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updated: 7/30/2012 6:06 AM

DuPage fairgoers cheer motocross 'showmanship'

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  • One of five riders in a U.S. FMX Championship Series motocross competition pulls a trick as he glances toward the crowd Saturday at the DuPage County Fair in Wheaton.

       One of five riders in a U.S. FMX Championship Series motocross competition pulls a trick as he glances toward the crowd Saturday at the DuPage County Fair in Wheaton.
    photos by Paul Michna | Staff Photographer

  • Rider Ray Bennet of Georgia gets some air during the afternoon contest. Fairgoers could see a U.S. FMX Championships Series event at 2 or 7 p.m. Saturday.

      Rider Ray Bennet of Georgia gets some air during the afternoon contest. Fairgoers could see a U.S. FMX Championships Series event at 2 or 7 p.m. Saturday.

  • Fans keep an eye to the sky Saturday during the U.S. FMX Championship Series motocross contest at the DuPage County Fair in Wheaton. Three local judges gave riders scores based on crowd applause.

       Fans keep an eye to the sky Saturday during the U.S. FMX Championship Series motocross contest at the DuPage County Fair in Wheaton. Three local judges gave riders scores based on crowd applause.
    Paul Michna | Staff Photographer

 
 

Motocross riders make no bones about it: their sport is all about showing off and playing to the crowd.

Their midair twists, turns, even back flips are all for audience enjoyment -- especially because more crowd noise translates into a higher score.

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Five riders in the U.S. FMX Championship Series thrilled crowds Saturday at the DuPage County Fair in Wheaton, earning points from a panel of three local judges whose job was to gauge the crowd's appreciation for each trick and turn it into a score on a 10-point scale.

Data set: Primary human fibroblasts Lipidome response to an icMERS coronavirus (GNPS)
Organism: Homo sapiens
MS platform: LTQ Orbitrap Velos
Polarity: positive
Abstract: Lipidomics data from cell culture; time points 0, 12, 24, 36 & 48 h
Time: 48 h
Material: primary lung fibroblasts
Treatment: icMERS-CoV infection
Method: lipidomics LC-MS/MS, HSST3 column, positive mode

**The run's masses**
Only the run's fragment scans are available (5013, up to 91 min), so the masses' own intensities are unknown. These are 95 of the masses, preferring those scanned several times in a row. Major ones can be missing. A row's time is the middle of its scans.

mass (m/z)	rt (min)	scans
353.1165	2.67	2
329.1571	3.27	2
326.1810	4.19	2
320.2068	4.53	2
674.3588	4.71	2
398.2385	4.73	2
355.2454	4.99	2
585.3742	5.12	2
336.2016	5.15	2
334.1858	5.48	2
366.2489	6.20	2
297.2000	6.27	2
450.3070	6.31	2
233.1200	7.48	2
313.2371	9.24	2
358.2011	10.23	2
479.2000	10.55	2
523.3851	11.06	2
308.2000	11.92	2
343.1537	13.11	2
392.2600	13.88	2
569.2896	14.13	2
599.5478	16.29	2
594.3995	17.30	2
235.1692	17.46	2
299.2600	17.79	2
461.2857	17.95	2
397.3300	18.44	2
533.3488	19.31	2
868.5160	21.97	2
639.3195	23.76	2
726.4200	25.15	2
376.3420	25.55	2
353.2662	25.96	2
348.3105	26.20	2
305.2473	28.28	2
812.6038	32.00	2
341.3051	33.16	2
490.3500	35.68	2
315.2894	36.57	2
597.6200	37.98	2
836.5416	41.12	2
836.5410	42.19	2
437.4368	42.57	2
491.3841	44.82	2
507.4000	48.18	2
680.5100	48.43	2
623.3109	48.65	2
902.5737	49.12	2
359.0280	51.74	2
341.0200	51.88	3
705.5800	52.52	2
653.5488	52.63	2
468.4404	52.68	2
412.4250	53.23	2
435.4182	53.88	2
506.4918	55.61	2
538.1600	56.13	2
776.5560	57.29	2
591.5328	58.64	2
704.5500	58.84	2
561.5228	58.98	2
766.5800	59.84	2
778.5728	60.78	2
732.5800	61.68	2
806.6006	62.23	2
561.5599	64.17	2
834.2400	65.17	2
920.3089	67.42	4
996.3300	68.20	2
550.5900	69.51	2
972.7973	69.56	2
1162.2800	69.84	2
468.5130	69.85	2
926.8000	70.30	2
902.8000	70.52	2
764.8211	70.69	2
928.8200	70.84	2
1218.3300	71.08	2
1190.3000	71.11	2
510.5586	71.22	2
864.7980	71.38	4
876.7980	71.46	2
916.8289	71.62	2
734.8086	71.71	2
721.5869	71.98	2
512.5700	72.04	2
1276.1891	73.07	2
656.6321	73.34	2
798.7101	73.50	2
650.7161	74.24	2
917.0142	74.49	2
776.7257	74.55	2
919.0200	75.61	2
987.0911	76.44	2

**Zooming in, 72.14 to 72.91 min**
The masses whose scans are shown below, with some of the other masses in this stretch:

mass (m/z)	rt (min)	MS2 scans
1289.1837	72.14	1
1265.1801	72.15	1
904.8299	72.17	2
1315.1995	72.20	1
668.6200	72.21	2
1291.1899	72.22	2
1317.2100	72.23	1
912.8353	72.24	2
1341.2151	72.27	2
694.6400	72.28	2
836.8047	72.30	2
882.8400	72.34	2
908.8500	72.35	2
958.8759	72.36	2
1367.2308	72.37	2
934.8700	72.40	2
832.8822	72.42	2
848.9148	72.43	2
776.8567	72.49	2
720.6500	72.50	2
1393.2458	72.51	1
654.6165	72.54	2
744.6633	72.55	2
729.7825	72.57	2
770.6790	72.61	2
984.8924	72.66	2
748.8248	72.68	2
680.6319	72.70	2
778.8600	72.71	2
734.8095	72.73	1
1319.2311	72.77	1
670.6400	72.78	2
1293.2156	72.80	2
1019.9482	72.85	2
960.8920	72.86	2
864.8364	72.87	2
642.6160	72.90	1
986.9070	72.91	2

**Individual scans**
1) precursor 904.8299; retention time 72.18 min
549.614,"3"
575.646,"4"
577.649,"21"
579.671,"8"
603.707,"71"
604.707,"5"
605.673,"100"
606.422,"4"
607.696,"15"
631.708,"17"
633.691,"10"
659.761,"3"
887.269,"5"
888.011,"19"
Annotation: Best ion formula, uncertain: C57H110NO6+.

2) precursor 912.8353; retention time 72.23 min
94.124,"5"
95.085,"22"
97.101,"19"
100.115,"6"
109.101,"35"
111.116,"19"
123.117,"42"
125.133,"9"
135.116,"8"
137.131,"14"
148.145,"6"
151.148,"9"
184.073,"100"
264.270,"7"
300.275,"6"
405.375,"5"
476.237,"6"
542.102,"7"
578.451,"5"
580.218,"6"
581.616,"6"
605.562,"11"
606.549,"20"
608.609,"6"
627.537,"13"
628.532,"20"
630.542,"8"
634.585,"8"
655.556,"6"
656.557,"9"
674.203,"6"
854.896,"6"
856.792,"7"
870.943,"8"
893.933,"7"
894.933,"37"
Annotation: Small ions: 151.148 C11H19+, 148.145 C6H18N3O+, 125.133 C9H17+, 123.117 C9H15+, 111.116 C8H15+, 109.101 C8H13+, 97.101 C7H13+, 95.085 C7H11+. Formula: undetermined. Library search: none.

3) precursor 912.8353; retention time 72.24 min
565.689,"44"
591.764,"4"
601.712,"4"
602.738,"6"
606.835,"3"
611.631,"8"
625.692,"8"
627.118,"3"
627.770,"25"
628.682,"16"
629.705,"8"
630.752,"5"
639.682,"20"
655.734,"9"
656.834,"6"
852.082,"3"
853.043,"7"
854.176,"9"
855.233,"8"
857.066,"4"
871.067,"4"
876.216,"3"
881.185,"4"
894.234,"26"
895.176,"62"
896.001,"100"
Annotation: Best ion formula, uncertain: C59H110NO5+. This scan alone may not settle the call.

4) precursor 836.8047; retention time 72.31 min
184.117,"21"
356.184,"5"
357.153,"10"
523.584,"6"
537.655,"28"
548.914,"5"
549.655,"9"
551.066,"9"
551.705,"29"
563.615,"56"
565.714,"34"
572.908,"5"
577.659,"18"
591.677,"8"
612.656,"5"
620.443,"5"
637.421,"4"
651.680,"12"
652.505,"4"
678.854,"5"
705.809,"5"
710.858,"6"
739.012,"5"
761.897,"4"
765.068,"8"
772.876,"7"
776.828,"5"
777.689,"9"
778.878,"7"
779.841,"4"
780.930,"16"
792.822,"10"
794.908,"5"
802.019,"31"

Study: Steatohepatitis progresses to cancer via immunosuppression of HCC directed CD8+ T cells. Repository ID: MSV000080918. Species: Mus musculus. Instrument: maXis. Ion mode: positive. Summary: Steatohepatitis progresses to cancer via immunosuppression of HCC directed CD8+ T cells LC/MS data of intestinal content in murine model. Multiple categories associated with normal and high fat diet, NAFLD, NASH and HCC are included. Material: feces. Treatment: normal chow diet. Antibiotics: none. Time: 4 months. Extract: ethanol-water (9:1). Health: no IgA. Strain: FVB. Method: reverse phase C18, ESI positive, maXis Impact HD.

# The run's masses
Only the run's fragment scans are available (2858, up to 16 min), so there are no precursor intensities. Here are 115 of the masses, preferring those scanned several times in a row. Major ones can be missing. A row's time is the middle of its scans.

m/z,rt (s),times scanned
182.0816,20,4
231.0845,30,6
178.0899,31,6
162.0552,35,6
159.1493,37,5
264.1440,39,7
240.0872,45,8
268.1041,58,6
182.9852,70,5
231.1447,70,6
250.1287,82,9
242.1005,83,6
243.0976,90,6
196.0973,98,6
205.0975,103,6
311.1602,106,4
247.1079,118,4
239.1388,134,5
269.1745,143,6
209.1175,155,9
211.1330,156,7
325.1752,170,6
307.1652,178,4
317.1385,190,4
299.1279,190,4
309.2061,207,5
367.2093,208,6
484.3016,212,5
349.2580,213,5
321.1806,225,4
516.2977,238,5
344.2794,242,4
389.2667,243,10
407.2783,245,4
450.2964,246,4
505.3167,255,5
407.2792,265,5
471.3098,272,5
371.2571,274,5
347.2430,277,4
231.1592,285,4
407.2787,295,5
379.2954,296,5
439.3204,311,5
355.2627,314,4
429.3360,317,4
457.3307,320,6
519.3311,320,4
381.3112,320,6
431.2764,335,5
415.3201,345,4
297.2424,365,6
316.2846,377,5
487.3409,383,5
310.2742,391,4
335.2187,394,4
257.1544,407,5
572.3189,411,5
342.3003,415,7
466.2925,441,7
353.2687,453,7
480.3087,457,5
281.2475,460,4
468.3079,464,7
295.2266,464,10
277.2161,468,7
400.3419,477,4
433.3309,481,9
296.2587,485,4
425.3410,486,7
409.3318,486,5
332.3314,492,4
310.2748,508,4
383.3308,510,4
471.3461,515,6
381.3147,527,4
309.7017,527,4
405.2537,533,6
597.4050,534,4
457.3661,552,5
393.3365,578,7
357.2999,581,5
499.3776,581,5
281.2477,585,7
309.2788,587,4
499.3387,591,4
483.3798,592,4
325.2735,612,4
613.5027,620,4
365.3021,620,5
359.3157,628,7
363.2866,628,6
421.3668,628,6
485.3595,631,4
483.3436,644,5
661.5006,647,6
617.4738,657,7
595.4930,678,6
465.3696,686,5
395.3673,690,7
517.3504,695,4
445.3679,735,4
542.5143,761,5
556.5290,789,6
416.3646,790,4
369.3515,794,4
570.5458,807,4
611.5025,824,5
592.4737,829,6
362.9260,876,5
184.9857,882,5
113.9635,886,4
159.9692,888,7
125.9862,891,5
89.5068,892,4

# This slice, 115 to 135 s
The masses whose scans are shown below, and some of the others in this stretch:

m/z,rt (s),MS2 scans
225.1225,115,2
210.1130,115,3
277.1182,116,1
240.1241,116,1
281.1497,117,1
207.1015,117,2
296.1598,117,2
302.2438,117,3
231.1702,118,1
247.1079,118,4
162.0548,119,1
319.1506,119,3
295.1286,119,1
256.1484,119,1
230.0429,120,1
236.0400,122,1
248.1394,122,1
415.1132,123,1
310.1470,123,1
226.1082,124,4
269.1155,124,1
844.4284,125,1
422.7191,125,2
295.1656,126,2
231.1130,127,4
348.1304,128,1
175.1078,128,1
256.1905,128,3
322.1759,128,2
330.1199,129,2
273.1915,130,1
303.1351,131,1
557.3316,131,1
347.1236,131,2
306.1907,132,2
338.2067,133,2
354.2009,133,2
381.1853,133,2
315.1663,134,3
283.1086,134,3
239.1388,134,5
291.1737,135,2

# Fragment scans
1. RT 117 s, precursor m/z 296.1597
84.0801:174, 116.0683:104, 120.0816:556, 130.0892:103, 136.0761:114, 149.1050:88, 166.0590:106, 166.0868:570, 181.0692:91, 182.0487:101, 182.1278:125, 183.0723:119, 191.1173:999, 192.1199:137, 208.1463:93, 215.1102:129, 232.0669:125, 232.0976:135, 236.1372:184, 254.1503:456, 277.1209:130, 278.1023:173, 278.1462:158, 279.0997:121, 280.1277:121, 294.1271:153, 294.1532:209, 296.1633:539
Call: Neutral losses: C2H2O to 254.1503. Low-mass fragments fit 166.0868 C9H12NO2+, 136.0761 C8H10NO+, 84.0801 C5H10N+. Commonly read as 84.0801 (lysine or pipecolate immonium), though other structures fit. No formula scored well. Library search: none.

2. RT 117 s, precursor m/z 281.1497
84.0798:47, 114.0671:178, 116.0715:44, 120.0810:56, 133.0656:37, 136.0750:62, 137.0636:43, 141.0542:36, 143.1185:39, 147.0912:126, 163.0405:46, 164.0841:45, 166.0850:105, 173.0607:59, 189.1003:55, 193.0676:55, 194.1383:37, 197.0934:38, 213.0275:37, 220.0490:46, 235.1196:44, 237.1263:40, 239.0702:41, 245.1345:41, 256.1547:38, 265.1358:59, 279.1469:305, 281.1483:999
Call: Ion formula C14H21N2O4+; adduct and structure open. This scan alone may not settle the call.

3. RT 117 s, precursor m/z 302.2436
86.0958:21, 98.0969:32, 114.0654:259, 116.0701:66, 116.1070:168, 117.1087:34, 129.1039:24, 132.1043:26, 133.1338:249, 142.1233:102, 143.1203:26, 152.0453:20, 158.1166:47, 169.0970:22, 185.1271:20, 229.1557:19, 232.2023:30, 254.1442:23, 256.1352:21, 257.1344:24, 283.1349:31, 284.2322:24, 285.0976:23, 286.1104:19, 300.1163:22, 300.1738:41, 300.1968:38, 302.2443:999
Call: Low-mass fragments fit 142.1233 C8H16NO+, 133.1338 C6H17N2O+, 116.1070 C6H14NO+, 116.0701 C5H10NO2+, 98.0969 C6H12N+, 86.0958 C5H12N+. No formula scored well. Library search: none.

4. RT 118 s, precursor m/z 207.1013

"I think it's all in the styling," said Chuck Ingram of Wheaton, one of the judges and a member of the fair's board of directors. "The showmanship is basically what I'm looking for."

Judge Joey Catanzaro, 14, of Wheaton, said he was looking for flips and full-body extensions.

The riders, with nicknames like Hazardous Hal, provided plenty of such action, even before the afternoon competition's final round. Dressed in boots, helmets and brightly colored full-body suits, they held handlebars with their feet, let go of their bikes entirely, twisted, contorted and even flipped in the air after launching from a 14-foot tall ramp.

"That guy's like a spider on the bike," Ingram commented after one trick. "That was a high one -- all he needs is a set of wings now," he said after another.

Riders' acrobatics earned applause and fist pumps from about 250 people gathered in the fair's grandstands and a couple dozen others catching glimpses from outside the arena's perimeter.

The afternoon's partly cloudy conditions were nearly perfect for the competition because winds were light, said Daryl Baier, national tour director for Stunt Tours Network, a division of RPM Productions, Inc., which organizes the tour.

"It's amazing how a little breeze like this can throw them off," Baier said about the trick-throwing, daredevil riders. "Even though it's subtle to the crowd, it affects them significantly."

The sport of pulling midair tricks on high-powered motorcycles also can be dangerous, but there's a thrill in "pushing the point of safety and sanity right to its limits," Baier said. "It's a constant contest to one-up the other guy."

Andy Winckler, a member of the fair's board of directors, said the afternoon and evening motocross competitions were a new addition after riders did a few tricks between demolition derby events last year.

"The crowd loved it so much we brought straight motocross" this year, Winckler said.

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